Categories: Training
Tags: Running
Emmi Aguillard

In the spotlight

Emmi Aguillard

Emmi Aguillard is a physical therapist at Finish Line Physical Therapy in New York City. She graduated from Tulane University, where she competed all four years for the Women’s NCAA D1 Track & Field and Cross-Country programs, and went on to earn her Doctorate of Physical Therapy from Columbia University.

She currently trains with the Dashing Whippets Running Team, and is a Nike+ Run Club pacer.

The whys and why nots of barefoot running

May 31, 2018

Around a decade ago, something weird started happening in the running world: Runners started ditching their beloved Brooks and awesome Asics in favor of running without any shoes at all.

Research at the time – not to mention the popular book Born to Run – showed that running barefoot could, in fact, make you a better, stronger athlete.

Minimalist running is beloved by some, but it isn’t for everyone.

Soon, racers were lining up at start lines across the world in Vibram FiveFinger shoes or, for the very bold, in nothing at all. The barefoot boom has since slowed considerably, but many athletes are still going shoeless, and are fascinated with the natural running trend. Minimalist running is beloved by some, but it isn’t for everyone.

Here’s what Finish Line Physical Therapy’s Emmi Aguillard, PT, DPT, FAFS, says running sans shoes – and whether it’s something you should consider.

Do you still see many barefoot runners these days?

Not so many, but we definitely still get a steady trickle of them. I’d say around 10 percent of my patients favor a more minimalist running style.”

Why do you think people run barefoot? What are the biomechnical advantages?

“From an evolutionary perspective, it makes sense. Human beings were designed for endurance sports like running, and we definitely haven’t had a modern-day running shoe throughout history.

Wearing an overly-cushioned or supportive running shoe can ultimately weaken the intrinsic muscles of the foot.

Biomechanically, the foot is designed to handle the stress of running for prolonged periods without support. Sometimes, when a runner is wearing an overly-cushioned or supportive running shoe, it can actually limit the ability of the foot to pronate and supinate the way that it should, ultimately weakening the intrinsic muscles of the foot.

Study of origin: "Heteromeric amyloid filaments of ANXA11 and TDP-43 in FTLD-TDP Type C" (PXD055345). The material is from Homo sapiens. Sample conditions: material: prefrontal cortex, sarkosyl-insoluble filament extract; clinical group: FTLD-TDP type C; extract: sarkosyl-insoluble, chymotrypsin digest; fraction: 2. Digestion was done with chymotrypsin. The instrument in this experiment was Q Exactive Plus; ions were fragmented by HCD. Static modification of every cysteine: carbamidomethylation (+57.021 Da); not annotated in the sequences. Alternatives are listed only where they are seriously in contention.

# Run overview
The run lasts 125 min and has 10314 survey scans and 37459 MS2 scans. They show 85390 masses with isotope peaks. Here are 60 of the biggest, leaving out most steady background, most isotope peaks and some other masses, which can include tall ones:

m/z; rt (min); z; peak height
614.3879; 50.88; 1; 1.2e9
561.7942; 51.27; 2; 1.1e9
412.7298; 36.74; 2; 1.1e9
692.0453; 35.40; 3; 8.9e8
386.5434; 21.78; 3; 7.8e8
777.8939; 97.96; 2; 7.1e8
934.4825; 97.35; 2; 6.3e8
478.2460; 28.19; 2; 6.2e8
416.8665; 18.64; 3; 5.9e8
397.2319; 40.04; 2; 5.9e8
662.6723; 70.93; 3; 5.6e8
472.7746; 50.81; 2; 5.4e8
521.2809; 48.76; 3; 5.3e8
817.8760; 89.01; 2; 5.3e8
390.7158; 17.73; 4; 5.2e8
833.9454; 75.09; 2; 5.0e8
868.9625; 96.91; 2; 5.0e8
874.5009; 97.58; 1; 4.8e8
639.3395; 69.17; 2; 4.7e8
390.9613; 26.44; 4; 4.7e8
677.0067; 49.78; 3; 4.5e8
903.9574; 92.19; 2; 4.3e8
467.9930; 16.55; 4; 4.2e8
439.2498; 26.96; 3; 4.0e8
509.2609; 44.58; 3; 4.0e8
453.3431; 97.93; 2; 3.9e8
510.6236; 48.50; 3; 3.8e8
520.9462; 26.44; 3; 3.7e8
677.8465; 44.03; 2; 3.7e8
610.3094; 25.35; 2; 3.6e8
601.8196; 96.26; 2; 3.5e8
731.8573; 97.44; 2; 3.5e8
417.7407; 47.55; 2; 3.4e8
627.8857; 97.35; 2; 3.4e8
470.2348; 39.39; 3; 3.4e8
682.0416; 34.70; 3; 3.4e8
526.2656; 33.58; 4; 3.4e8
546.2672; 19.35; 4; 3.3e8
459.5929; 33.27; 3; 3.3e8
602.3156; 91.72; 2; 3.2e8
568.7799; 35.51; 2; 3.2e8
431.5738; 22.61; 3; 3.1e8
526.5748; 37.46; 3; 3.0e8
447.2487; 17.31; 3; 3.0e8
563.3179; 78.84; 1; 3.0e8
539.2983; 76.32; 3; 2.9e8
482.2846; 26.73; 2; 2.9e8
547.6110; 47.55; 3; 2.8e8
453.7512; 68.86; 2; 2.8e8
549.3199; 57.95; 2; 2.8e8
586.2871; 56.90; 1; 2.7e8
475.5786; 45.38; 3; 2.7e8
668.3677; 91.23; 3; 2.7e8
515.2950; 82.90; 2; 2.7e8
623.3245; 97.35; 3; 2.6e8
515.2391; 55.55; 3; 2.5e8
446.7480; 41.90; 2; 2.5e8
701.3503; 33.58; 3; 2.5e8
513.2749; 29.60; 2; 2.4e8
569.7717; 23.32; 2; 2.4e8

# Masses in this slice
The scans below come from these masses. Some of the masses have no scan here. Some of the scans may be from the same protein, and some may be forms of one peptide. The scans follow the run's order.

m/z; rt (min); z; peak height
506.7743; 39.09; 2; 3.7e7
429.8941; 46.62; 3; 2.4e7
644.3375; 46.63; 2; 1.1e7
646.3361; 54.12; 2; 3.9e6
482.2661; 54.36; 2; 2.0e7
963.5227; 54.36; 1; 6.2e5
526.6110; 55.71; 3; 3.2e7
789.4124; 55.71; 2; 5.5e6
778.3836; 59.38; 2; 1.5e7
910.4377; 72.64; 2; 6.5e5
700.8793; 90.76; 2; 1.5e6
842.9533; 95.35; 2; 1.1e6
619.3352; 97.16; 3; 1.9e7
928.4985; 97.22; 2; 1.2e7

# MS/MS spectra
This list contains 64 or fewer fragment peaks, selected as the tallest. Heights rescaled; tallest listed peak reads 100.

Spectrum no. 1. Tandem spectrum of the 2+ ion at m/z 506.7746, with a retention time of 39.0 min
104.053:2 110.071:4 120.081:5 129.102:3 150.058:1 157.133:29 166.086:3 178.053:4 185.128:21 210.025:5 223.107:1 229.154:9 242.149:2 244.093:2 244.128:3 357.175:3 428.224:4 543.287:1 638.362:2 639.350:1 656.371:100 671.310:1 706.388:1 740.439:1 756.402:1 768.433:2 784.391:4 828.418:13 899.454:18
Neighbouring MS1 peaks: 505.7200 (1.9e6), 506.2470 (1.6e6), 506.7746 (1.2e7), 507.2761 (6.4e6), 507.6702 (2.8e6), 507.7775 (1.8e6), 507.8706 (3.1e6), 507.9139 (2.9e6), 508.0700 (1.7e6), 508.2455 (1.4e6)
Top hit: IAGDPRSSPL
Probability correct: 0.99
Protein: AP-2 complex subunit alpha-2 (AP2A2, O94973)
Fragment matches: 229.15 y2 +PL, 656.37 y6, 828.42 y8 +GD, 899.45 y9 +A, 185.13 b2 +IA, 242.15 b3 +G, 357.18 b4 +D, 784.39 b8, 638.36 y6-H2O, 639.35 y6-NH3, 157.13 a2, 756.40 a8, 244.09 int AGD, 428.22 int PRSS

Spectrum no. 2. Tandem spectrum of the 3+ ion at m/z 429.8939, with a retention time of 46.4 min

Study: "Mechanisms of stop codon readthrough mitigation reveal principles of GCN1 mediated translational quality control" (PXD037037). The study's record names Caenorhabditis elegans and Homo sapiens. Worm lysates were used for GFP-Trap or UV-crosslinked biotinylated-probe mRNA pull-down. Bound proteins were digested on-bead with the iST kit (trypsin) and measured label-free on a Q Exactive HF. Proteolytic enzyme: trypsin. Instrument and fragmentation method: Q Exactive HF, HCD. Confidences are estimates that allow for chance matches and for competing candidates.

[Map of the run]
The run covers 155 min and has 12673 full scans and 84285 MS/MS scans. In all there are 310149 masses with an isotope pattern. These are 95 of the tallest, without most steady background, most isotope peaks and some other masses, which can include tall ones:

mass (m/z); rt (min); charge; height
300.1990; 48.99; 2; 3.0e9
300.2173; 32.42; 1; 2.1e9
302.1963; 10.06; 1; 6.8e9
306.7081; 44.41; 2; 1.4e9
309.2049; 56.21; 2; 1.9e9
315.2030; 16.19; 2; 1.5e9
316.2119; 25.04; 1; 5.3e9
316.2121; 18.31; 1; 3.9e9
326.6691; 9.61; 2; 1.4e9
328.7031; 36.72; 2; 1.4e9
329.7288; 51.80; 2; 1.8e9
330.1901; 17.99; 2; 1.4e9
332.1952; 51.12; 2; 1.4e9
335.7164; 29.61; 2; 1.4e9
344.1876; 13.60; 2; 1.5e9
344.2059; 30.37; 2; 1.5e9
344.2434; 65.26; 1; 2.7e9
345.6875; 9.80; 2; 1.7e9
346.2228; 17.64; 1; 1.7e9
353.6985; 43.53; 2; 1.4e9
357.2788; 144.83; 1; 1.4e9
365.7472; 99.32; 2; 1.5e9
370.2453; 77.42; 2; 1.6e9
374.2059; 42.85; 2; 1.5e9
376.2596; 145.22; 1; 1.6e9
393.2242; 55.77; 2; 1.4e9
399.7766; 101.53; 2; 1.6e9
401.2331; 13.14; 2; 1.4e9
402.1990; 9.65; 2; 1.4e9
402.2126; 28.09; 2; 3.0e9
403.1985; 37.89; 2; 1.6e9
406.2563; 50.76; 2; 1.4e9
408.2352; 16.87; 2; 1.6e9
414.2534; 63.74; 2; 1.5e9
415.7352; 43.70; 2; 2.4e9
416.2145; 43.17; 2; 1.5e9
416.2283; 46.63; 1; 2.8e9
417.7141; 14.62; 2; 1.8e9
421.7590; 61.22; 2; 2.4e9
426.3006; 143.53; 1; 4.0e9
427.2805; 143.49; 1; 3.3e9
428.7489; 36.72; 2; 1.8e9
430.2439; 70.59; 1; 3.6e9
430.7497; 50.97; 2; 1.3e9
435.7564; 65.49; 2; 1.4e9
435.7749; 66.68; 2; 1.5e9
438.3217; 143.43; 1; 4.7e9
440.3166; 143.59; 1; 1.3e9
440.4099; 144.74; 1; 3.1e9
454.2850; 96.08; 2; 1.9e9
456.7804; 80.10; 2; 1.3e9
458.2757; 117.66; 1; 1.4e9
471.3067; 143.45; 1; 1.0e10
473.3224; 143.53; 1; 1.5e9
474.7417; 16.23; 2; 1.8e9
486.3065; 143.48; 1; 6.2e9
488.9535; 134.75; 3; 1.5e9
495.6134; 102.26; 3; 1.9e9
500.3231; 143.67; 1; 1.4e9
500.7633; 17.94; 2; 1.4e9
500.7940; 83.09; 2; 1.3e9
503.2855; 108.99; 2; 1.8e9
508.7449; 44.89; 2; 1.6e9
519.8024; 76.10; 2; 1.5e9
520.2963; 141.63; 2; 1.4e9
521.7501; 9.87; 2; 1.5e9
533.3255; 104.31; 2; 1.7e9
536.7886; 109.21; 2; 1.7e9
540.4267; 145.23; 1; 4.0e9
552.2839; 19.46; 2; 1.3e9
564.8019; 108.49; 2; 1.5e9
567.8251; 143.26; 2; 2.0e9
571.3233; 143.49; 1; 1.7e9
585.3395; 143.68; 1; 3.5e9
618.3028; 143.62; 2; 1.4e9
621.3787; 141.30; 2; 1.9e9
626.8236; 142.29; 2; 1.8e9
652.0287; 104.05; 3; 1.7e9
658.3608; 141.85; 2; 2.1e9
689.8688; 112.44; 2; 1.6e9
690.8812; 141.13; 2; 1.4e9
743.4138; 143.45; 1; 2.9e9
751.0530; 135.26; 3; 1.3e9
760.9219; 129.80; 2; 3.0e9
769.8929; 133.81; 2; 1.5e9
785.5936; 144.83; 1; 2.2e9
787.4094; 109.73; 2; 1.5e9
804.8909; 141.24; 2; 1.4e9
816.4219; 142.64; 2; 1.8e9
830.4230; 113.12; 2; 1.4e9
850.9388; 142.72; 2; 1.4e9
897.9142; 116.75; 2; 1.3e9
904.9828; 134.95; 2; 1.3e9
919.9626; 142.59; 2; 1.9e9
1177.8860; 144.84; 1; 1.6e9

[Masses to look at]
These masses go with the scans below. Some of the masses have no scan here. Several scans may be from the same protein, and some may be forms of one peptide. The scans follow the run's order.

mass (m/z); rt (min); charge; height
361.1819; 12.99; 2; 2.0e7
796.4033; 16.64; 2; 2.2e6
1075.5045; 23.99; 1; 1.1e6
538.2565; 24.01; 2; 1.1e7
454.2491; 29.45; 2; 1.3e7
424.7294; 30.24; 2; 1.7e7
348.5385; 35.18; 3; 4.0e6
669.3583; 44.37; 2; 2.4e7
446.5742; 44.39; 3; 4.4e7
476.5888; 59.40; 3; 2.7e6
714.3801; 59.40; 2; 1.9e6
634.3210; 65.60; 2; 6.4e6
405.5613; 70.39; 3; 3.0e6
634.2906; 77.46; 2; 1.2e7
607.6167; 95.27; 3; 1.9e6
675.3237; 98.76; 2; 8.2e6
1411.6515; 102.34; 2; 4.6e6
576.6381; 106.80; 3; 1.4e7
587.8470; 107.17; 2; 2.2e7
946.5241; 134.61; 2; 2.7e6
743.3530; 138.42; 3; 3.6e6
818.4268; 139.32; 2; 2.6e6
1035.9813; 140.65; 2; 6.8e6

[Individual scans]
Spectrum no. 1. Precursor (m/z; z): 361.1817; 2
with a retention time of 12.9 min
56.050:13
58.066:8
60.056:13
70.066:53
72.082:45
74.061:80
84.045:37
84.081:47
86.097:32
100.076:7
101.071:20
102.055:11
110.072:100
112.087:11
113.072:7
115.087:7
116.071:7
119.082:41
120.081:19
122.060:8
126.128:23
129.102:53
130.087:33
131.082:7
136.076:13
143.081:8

It can also cause a runner to over-stride or overly heel strike. This leads to decreased efficiency, increased ground reaction force – or impact – being absorbed with each step, and increased risk of injury.”

What are the pros and cons of running barefoot?

“The pros are decreased torque on the hip and knee, shorter step length – especially if you over-stride – increased mid-to-forefoot strike if you’re landing too hard on your heel, and decreased impact peak on landing. Natural running is a good option if you’re prone to shin splints, knee pain, or bone-related or stress-related injuries.

The major con is the increased torque on the foot and ankle. Minimalist running probably isn’t for you if you’re prone to plantar fasciitis, Achilles tendinitis, or calf strains.”

What type of treatment do barefoot runners require versus those who run in shoes?

“We don’t see many true barefoot runners in New York City – understandably so. What I do see are runners who favor a more minimalist shoe versus a traditional running sneaker.

Oftentimes, these runners are in rehab for foot, ankle, or Achilles tendon injuries ranging from neuromas to Achilles tendinitis, although other times there can be issues up the chain, like IT-band syndrome. Sometimes the injuries are totally independent of the footwear and stem from improper training, compensations from a sedentary lifestyle at work, or other biomechnical issues.